By Daniel Kohn
By Imade Nibokun
By Arrissia Owen
By Lilledeshan Bose
By Sarah Bennett
By Adam Lovinus
By Jena Ardell
By Nate Jackson
Mike Conley, 1959-2008
In memory of the M.I.A. vocalist and owner of Avalon Bar
On very short notice Sunday evening, close to 200 people came through Costa Mesa's Avalon Bar to pay their respects to its late owner, Mike Conley, and to lend financial and emotional support to his family.
The former vocalist with the beloved Orange County punk group M.I.A. was found unconscious in the early-morning hours of Feb. 28 outside a hotel in Leyden Township, a neighborhood in Chicago. He was pronounced dead at 6:25 p.m. at a nearby hospital. Coroners attribute the cause of death to head trauma consistent with injuries due to falls, but an initial autopsy proved inconclusive, and police are awaiting the results of toxicology tests. Conley, 48, had been working on a construction project in downtown Chicago. He is survived by his girlfriend, Shelly "Syd" Leonard, and three daughters: Alex, 18; Zoe, 9; and Ava, 5.
Adrienne Castaneda, a 34-year-old Leyden Township woman who had been "partying" with Conley at the hotel on his final night in Illinois, allegedly stole a cell phone and two credit cards from him and has been arrested, according to Cook County Sheriff spokeswoman Penny Mateck.
Conley had a large circle of friends and was considered by many to be a charismatic champion of underground-DJ culture, especially for Costa Mesa's artistically thriving west side. Below, some of Conley's friends and beneficiaries of his entrepreneurial largesse pay tribute to the man.
Taylor Smith (co-host of 41Dub, the dubstep biweekly): "I wish I had known Mike longer. His love and passion for music was refreshing, and his ability to express that love was so warm and welcomed. When I first met Mike, what I really identified with was his drive to turn the west side of Costa Mesa into a little cultural haven. His idea to cultivate a place, or places, where people could really feel comfortable and call home were so unique in this day and age of profiteering, and I really respected him for that. He welcomed us, our new sounds and our friends into his bar with open arms.
"I will never forget some of our conversations about music and 'the scene,' shared over a Stella at the Avalon. This is a tragedy that will be felt for years to come and one that has impacted many people in many ways. He played a key role in propagating a message of love and family in the area, and it is a message and a warm feeling we will all miss dearly. I still can't believe it."
Robert Acosta (DJ Thunder Villain at the B-Sides night): "Mike was a friend to all. He really seemed to believe in people, and a lot of people were attracted to him for that reason. He cared a lot about his friends and family and really seemed to foster a family-like environment for us all at Avalon.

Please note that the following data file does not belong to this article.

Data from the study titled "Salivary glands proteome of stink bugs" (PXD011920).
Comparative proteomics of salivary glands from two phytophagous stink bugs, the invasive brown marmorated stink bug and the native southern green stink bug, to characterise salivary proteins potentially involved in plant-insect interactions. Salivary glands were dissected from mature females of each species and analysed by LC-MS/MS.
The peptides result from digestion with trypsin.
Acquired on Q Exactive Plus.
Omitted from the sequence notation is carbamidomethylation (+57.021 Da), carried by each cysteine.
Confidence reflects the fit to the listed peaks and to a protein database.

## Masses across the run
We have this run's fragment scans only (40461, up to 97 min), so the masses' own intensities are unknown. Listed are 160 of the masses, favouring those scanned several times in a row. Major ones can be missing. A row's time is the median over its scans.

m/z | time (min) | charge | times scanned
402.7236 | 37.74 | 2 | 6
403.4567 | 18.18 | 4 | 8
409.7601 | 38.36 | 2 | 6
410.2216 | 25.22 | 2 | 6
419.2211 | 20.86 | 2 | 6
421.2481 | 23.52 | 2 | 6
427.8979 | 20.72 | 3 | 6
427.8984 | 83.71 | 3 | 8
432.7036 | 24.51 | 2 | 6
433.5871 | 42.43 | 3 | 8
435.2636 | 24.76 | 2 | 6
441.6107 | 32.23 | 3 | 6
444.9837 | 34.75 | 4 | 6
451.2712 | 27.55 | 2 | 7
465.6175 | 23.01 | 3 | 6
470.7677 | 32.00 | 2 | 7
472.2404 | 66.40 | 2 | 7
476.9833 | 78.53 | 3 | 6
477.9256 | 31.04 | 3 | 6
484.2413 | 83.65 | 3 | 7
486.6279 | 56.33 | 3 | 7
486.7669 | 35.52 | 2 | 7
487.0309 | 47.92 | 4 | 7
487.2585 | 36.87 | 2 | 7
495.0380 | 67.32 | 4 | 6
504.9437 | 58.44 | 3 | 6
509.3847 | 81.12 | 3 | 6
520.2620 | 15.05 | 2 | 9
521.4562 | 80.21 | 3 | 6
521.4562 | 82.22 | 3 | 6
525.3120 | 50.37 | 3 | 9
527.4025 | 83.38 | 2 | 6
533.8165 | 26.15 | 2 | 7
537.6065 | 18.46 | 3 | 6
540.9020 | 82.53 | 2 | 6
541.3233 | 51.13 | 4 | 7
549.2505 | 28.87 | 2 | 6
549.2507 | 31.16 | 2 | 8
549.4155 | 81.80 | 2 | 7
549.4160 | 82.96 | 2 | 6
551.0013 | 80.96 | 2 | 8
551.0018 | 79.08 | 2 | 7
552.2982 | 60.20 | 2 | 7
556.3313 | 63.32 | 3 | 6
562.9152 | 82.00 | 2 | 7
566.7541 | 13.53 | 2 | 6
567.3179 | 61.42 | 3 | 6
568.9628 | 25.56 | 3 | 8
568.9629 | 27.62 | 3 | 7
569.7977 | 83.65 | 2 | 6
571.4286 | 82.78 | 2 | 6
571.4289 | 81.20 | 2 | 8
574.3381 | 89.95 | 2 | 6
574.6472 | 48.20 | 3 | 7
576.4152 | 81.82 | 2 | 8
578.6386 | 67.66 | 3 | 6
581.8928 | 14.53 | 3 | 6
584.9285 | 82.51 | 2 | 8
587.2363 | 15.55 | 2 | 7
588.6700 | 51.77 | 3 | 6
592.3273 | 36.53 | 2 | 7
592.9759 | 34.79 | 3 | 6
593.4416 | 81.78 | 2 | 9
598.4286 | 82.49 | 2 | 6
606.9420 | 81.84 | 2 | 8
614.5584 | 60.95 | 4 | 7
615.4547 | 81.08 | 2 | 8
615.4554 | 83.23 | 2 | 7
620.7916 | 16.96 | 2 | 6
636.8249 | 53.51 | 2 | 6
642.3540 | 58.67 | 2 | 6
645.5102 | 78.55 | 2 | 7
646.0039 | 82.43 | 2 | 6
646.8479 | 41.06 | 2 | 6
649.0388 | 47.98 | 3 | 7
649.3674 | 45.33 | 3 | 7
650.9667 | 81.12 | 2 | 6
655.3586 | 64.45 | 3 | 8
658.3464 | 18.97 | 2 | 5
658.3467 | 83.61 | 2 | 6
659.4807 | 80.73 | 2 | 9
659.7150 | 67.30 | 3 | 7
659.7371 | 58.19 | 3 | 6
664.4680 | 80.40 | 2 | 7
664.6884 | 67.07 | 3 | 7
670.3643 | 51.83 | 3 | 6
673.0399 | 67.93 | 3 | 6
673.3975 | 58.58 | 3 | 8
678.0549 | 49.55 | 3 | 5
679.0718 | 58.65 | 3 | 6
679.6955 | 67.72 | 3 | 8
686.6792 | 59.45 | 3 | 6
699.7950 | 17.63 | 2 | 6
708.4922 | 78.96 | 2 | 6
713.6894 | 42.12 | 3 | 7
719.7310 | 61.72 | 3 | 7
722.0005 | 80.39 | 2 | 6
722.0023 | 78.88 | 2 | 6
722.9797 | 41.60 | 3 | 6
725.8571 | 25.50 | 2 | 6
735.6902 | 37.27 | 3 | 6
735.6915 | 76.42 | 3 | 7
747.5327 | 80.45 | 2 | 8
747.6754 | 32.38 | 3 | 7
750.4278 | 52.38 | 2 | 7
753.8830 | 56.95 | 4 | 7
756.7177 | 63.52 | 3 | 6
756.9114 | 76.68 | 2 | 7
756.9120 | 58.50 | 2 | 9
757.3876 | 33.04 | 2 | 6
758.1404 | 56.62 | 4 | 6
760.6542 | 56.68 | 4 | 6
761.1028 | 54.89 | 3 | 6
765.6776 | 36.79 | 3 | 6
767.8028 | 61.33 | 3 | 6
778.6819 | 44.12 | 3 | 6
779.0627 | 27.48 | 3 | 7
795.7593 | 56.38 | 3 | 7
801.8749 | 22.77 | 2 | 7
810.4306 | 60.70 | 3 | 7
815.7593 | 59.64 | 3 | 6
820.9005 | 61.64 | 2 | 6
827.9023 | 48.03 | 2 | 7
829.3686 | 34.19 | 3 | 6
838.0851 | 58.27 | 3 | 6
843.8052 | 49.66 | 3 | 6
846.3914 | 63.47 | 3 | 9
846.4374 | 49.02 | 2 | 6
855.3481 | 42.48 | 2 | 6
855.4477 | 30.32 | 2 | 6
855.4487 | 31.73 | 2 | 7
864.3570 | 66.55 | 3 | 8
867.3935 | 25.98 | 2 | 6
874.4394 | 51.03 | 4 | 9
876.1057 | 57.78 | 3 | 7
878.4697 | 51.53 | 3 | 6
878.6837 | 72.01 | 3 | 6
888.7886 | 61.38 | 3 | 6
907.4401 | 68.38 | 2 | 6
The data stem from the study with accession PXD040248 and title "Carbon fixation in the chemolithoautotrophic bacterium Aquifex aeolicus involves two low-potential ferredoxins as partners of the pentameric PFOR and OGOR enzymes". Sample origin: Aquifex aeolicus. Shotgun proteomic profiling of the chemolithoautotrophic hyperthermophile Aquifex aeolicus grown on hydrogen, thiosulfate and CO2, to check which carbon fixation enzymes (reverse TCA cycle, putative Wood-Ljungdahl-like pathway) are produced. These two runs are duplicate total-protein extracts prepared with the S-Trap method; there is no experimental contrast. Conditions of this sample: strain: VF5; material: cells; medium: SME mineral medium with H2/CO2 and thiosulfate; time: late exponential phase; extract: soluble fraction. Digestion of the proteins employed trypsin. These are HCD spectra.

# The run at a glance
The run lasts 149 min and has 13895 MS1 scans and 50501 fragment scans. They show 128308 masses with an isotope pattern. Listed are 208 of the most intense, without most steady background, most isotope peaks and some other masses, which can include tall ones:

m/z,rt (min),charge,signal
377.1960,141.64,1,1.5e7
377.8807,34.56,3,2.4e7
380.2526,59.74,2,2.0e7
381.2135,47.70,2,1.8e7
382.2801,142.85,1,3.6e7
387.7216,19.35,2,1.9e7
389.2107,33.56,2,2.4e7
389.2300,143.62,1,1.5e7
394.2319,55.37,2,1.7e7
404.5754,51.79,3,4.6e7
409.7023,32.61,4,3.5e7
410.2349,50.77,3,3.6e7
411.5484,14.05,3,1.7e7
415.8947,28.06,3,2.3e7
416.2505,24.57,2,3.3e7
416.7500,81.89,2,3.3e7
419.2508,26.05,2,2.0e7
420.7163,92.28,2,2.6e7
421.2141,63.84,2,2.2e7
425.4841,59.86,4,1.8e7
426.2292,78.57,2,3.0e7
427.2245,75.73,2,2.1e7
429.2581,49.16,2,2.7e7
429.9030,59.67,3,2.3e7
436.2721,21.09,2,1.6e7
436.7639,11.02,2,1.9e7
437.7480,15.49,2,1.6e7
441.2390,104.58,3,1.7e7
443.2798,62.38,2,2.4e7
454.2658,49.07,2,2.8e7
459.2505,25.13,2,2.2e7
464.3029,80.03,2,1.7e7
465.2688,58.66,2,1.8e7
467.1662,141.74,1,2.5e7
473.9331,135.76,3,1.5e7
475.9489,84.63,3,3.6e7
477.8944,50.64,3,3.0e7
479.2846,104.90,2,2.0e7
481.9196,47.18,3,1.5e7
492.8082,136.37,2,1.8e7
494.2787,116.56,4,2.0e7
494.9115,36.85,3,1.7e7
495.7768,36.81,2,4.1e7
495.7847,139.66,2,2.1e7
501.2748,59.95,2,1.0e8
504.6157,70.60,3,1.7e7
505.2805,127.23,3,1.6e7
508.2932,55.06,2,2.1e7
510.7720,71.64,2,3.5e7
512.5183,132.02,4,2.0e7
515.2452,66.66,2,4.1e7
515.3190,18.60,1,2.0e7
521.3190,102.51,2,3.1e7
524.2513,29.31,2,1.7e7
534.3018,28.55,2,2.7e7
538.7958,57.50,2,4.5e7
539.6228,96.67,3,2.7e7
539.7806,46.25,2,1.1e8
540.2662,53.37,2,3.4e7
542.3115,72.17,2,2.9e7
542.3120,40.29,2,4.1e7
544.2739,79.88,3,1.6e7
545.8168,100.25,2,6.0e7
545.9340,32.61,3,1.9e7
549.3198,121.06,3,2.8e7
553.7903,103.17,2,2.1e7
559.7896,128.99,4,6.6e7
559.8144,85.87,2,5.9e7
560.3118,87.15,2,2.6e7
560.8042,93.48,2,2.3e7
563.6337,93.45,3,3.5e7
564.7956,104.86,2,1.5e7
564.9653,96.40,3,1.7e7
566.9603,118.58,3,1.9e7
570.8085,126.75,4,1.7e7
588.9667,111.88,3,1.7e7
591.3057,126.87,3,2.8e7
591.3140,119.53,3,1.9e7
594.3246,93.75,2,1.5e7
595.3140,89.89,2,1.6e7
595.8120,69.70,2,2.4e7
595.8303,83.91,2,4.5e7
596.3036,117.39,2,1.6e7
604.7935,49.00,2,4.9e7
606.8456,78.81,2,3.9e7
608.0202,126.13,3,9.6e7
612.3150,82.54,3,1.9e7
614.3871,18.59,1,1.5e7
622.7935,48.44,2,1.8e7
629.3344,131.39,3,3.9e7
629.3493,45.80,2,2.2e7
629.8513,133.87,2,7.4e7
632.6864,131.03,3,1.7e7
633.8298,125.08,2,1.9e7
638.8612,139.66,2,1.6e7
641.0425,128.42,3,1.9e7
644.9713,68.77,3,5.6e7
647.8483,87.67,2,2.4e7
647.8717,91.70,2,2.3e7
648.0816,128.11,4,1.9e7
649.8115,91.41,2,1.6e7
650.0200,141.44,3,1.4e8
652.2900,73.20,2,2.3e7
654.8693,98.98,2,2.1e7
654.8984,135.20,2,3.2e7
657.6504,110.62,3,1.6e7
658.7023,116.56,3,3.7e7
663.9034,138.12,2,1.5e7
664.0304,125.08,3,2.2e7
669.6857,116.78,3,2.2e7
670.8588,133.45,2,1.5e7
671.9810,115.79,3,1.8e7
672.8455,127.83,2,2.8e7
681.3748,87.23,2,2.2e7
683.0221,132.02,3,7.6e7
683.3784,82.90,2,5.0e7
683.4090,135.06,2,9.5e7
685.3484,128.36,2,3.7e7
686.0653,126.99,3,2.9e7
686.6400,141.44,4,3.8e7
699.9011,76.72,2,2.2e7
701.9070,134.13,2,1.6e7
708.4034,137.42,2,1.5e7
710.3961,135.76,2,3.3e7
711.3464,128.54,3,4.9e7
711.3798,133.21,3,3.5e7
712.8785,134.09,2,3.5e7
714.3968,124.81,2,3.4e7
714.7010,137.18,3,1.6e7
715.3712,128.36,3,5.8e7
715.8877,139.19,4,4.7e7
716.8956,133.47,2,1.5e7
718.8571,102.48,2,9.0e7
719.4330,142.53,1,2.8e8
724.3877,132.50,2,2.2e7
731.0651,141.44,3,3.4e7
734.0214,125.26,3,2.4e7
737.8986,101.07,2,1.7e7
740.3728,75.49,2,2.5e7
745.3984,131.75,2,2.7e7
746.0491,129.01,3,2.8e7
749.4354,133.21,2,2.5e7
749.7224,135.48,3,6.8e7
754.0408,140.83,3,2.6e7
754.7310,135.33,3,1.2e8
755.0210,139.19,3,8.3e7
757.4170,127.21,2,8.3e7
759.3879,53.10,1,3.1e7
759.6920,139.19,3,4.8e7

"I'll miss his stories about M.I.A. and the hardcore scene of the early '80s. He had some great ones and survived long enough to tell about it. Those were crazy times, and his stories made him seem almost indestructible.
"Lastly, Mike Conley was an all-around great guy. Always quick with a handshake and a 'good to see you, Rob.' I'll probably miss that the most. He was the genuine article."
Jack Flynn (owner of Kitsch Bar and J Flynn Gallery, motorcycle-riding friend): "To put it as simply as possible: Mike Conley was a stand-up guy. Rest in peace, my friend."
Carey Call (friend): "Mike was very intuitive and generous with his spirit. If you were down on your luck or needed anything, he [would help you] out all the time."
Shima Soffer (restaurateur, friend): "Mike Conley was a visionary of [Costa Mesa's] west side. He believed in the 19th Street Movement and what was going on here. As a lifelong resident of the west side, I believe in him and his vision of the west side. I will do all that I can to pick up the torch and continue to fulfill his vision—which is all of ours' vision, which was my father's vision—and to make this happen."
Bb Guns (DJ at Dirty Money): "I haven't known Mike for as many years as all the other guys doing nights at the [Avalon] and working there, but for the amount of time I did, [Mike] was good enough for me to embrace how genuine and great of a guy he really was. [I], along with everyone else who have been hanging at his bar, lost such a great friend so suddenly and tragically.
"He wasn't just a bar owner. He was a good friend to all, a stand-up, respectful guy. Always had time to listen and take everyone's views on whatever issues you felt like discussing with him.
"As our nights continue on at his bar, there is one thing that will always be in our thoughts and never be forgotten—the owner/friend of Avalon Bar, Mike Conley."